To address the national system of innovation governance, the DST proposed an annual plenary on science and technology and innovation be convened by the Presidency, bringing in business, civil society and government. The Minister of Science and Technology would convene ministers who had science and innovation branches within their departments, to adopt a compact on innovation across government to approve the funding and plans for innovation. It was hoping the NACI would support the Inter-Ministerial Committee on science and technology initiatives on innovation, and the forum to be launched, and digitalisation to help share information and increase the mobility of staff across the NSI.

There had been an increase in start ups in public finance institutions to benefit women and youth, and the funding of the technology innovation agency needed to ensure government directed the shareholding into blacks and youth, and small and medium women-owned enterprises. The ministerial review committee of 2012 had looked at the issues of the economy that were STI intensive, and had found a way for the economic cluster to discuss them. It had been felt that if there were social issues, and education was impacted, this would need intervention from the DST to work jointly, especially planning for the fourth industrial revolution. The Department of Telecommunications was involved in this, having coordination in the sector by developing sector science forums that supported business and civil society, including grass roots innovation, which was a proposal made in the White Paper.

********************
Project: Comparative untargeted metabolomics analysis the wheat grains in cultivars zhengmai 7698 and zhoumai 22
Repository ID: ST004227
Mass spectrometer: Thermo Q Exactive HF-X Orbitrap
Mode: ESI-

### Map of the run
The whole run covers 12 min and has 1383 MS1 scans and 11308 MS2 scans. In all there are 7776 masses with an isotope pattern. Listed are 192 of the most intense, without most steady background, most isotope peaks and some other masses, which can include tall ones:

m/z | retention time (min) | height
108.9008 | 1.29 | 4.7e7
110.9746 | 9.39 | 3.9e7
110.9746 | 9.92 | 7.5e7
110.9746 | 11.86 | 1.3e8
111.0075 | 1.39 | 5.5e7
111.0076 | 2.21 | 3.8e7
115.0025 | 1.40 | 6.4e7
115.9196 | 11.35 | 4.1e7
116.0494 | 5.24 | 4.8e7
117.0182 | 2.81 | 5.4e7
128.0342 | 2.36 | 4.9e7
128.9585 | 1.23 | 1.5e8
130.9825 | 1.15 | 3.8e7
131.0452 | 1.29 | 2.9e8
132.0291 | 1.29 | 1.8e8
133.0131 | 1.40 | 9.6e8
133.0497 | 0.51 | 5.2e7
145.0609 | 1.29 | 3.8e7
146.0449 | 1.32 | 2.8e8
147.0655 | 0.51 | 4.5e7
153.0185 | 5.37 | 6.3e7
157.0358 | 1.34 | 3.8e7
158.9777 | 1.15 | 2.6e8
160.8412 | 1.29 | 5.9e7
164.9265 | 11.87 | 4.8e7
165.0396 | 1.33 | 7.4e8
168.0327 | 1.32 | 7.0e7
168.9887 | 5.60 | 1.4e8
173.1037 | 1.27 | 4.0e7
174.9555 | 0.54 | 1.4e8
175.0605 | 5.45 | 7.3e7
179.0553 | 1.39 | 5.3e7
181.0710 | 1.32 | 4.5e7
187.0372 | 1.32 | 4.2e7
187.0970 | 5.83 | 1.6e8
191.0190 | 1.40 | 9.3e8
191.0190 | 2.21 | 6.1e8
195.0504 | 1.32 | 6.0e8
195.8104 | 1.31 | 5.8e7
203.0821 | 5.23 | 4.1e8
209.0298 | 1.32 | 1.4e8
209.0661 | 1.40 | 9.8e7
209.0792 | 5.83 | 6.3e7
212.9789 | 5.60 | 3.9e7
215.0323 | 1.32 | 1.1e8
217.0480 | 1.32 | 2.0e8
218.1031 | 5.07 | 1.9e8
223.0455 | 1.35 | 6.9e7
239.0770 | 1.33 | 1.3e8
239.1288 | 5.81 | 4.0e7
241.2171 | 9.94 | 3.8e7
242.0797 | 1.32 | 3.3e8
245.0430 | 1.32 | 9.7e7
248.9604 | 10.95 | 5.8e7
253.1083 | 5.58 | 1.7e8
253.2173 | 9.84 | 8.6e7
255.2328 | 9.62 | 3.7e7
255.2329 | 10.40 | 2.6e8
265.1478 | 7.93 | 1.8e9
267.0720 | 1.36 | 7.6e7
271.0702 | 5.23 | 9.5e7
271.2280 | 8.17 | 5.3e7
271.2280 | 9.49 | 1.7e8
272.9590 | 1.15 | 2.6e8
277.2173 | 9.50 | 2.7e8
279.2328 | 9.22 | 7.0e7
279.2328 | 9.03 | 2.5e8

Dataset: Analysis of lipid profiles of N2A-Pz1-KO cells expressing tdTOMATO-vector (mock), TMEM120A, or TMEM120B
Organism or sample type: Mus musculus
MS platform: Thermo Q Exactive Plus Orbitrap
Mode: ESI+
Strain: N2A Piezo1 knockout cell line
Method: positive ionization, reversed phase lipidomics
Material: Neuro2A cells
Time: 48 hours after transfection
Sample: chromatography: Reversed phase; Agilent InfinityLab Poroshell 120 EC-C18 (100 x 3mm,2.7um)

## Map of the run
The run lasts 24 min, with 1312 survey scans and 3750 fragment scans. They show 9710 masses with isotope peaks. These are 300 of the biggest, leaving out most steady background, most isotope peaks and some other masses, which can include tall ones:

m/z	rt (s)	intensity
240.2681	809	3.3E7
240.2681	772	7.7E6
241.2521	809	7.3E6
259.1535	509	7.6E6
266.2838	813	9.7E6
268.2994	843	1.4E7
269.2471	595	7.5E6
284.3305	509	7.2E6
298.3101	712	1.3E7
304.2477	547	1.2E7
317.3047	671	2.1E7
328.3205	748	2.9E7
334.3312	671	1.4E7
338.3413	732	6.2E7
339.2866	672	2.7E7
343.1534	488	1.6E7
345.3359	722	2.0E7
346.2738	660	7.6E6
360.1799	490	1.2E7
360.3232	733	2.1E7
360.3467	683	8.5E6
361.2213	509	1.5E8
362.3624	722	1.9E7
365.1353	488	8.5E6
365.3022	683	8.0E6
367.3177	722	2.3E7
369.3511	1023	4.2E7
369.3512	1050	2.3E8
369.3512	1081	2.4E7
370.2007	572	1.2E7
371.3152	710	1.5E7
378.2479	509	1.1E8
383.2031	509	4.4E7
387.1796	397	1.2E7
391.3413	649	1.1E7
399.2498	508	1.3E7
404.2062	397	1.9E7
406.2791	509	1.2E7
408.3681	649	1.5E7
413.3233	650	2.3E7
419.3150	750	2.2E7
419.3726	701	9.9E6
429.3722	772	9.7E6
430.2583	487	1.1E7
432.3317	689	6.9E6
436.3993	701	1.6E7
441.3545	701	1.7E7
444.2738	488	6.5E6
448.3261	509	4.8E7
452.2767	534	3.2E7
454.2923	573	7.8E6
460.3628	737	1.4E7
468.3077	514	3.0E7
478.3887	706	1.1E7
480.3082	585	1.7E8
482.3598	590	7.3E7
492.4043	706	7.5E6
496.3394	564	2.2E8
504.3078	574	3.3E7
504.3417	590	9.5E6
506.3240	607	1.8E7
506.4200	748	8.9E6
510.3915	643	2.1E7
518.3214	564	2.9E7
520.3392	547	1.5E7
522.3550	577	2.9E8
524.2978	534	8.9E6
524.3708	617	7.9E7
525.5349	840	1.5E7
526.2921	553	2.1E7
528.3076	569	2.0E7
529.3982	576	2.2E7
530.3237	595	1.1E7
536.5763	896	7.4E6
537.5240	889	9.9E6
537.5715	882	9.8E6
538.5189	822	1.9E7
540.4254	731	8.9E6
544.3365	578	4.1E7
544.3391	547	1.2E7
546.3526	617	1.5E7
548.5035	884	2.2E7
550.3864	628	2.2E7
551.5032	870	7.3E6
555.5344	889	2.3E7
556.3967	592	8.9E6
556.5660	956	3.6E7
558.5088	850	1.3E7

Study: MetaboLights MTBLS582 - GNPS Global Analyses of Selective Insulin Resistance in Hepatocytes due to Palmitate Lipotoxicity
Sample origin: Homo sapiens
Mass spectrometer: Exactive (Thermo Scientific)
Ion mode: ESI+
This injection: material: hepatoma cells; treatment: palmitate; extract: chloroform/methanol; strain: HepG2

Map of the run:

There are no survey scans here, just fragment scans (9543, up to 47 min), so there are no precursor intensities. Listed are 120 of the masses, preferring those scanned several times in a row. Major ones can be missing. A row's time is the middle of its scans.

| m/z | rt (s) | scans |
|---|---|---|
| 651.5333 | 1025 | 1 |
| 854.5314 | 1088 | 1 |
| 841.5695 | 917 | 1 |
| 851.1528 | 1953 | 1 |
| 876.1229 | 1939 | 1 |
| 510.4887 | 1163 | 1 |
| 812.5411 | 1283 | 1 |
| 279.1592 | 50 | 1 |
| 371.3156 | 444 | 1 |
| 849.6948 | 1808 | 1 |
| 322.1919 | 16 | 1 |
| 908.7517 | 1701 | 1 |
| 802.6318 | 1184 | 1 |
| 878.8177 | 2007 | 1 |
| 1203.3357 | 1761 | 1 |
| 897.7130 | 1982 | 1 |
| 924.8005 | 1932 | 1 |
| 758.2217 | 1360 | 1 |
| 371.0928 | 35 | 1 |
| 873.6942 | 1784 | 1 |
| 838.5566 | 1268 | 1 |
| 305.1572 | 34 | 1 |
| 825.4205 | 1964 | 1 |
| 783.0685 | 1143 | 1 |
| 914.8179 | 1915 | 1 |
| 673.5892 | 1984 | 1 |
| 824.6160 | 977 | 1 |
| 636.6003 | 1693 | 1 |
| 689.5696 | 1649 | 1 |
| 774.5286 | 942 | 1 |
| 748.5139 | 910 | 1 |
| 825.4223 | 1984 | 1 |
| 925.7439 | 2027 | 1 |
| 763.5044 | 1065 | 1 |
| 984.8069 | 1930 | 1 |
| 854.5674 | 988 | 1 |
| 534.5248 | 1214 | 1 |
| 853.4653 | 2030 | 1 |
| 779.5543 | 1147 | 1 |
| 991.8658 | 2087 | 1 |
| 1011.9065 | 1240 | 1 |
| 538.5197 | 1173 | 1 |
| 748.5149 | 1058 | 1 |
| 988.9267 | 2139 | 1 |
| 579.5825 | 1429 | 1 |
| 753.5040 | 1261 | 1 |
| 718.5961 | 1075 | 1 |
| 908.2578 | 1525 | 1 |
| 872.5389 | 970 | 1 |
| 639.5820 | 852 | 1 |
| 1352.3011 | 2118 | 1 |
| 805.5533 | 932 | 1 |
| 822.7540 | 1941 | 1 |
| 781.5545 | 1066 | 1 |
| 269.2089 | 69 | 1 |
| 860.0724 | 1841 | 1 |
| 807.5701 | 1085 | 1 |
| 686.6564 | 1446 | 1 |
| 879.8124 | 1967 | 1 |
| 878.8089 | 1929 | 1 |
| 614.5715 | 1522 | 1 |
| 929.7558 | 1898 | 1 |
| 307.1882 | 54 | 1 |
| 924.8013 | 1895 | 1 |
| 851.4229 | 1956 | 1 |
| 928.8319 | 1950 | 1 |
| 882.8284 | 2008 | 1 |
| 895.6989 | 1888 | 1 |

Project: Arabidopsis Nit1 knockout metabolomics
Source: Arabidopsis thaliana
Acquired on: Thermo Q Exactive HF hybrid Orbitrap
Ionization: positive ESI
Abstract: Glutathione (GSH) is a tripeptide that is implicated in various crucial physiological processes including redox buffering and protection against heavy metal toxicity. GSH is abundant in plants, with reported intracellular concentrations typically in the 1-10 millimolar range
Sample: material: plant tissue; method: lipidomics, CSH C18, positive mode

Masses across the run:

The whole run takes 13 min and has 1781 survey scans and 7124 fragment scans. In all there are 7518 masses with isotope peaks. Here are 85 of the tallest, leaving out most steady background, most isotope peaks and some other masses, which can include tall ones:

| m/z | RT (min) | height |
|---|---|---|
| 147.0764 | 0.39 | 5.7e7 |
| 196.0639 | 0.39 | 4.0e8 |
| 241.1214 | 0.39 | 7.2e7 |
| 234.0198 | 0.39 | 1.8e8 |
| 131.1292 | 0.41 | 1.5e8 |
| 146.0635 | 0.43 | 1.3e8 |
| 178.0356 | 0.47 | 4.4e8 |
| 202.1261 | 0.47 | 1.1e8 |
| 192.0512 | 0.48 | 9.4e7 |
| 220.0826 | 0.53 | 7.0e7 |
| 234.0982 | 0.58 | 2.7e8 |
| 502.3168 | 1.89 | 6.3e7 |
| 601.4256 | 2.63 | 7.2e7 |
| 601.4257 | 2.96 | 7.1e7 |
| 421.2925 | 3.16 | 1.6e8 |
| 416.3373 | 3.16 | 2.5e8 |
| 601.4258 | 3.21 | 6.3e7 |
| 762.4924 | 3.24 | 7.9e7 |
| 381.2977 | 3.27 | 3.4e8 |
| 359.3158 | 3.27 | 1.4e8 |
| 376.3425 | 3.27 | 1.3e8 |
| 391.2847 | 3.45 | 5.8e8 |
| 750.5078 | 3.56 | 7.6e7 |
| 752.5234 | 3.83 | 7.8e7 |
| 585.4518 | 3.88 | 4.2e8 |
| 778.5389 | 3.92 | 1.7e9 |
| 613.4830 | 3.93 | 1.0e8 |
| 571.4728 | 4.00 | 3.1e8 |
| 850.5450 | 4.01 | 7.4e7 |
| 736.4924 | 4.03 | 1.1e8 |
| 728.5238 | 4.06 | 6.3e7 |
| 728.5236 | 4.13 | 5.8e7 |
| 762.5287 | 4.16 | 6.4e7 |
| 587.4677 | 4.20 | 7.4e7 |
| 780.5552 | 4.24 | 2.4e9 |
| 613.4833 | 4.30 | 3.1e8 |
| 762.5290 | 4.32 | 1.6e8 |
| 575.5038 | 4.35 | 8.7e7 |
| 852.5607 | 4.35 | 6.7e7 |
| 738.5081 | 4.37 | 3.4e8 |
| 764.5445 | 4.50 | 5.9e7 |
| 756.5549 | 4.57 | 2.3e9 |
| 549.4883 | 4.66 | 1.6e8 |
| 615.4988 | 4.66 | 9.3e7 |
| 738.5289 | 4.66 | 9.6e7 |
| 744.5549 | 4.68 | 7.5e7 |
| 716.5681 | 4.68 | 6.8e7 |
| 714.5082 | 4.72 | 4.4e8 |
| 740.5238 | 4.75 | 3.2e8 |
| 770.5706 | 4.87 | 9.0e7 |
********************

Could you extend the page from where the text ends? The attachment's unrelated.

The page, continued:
The policy focus on science and innovation would be broadened beyond research and development to support localisation programmes driven by government, and increase provincial and local level innovation particularly in cities. The World Bank report indicated that South Africa needed to involve municipalities and metros as growth points, using innovation improvements across the state. For example,  5% of provincial budget provinces could be earmarked for innovation, there could be innovation hubs across all provinces to improve service delivery, young people could be taught coding, mobile applications could  support grassroots and social innovators, the technology of SMME’s could be strengthened to access markets, and there could be integration of innovators and partnerships with global companies.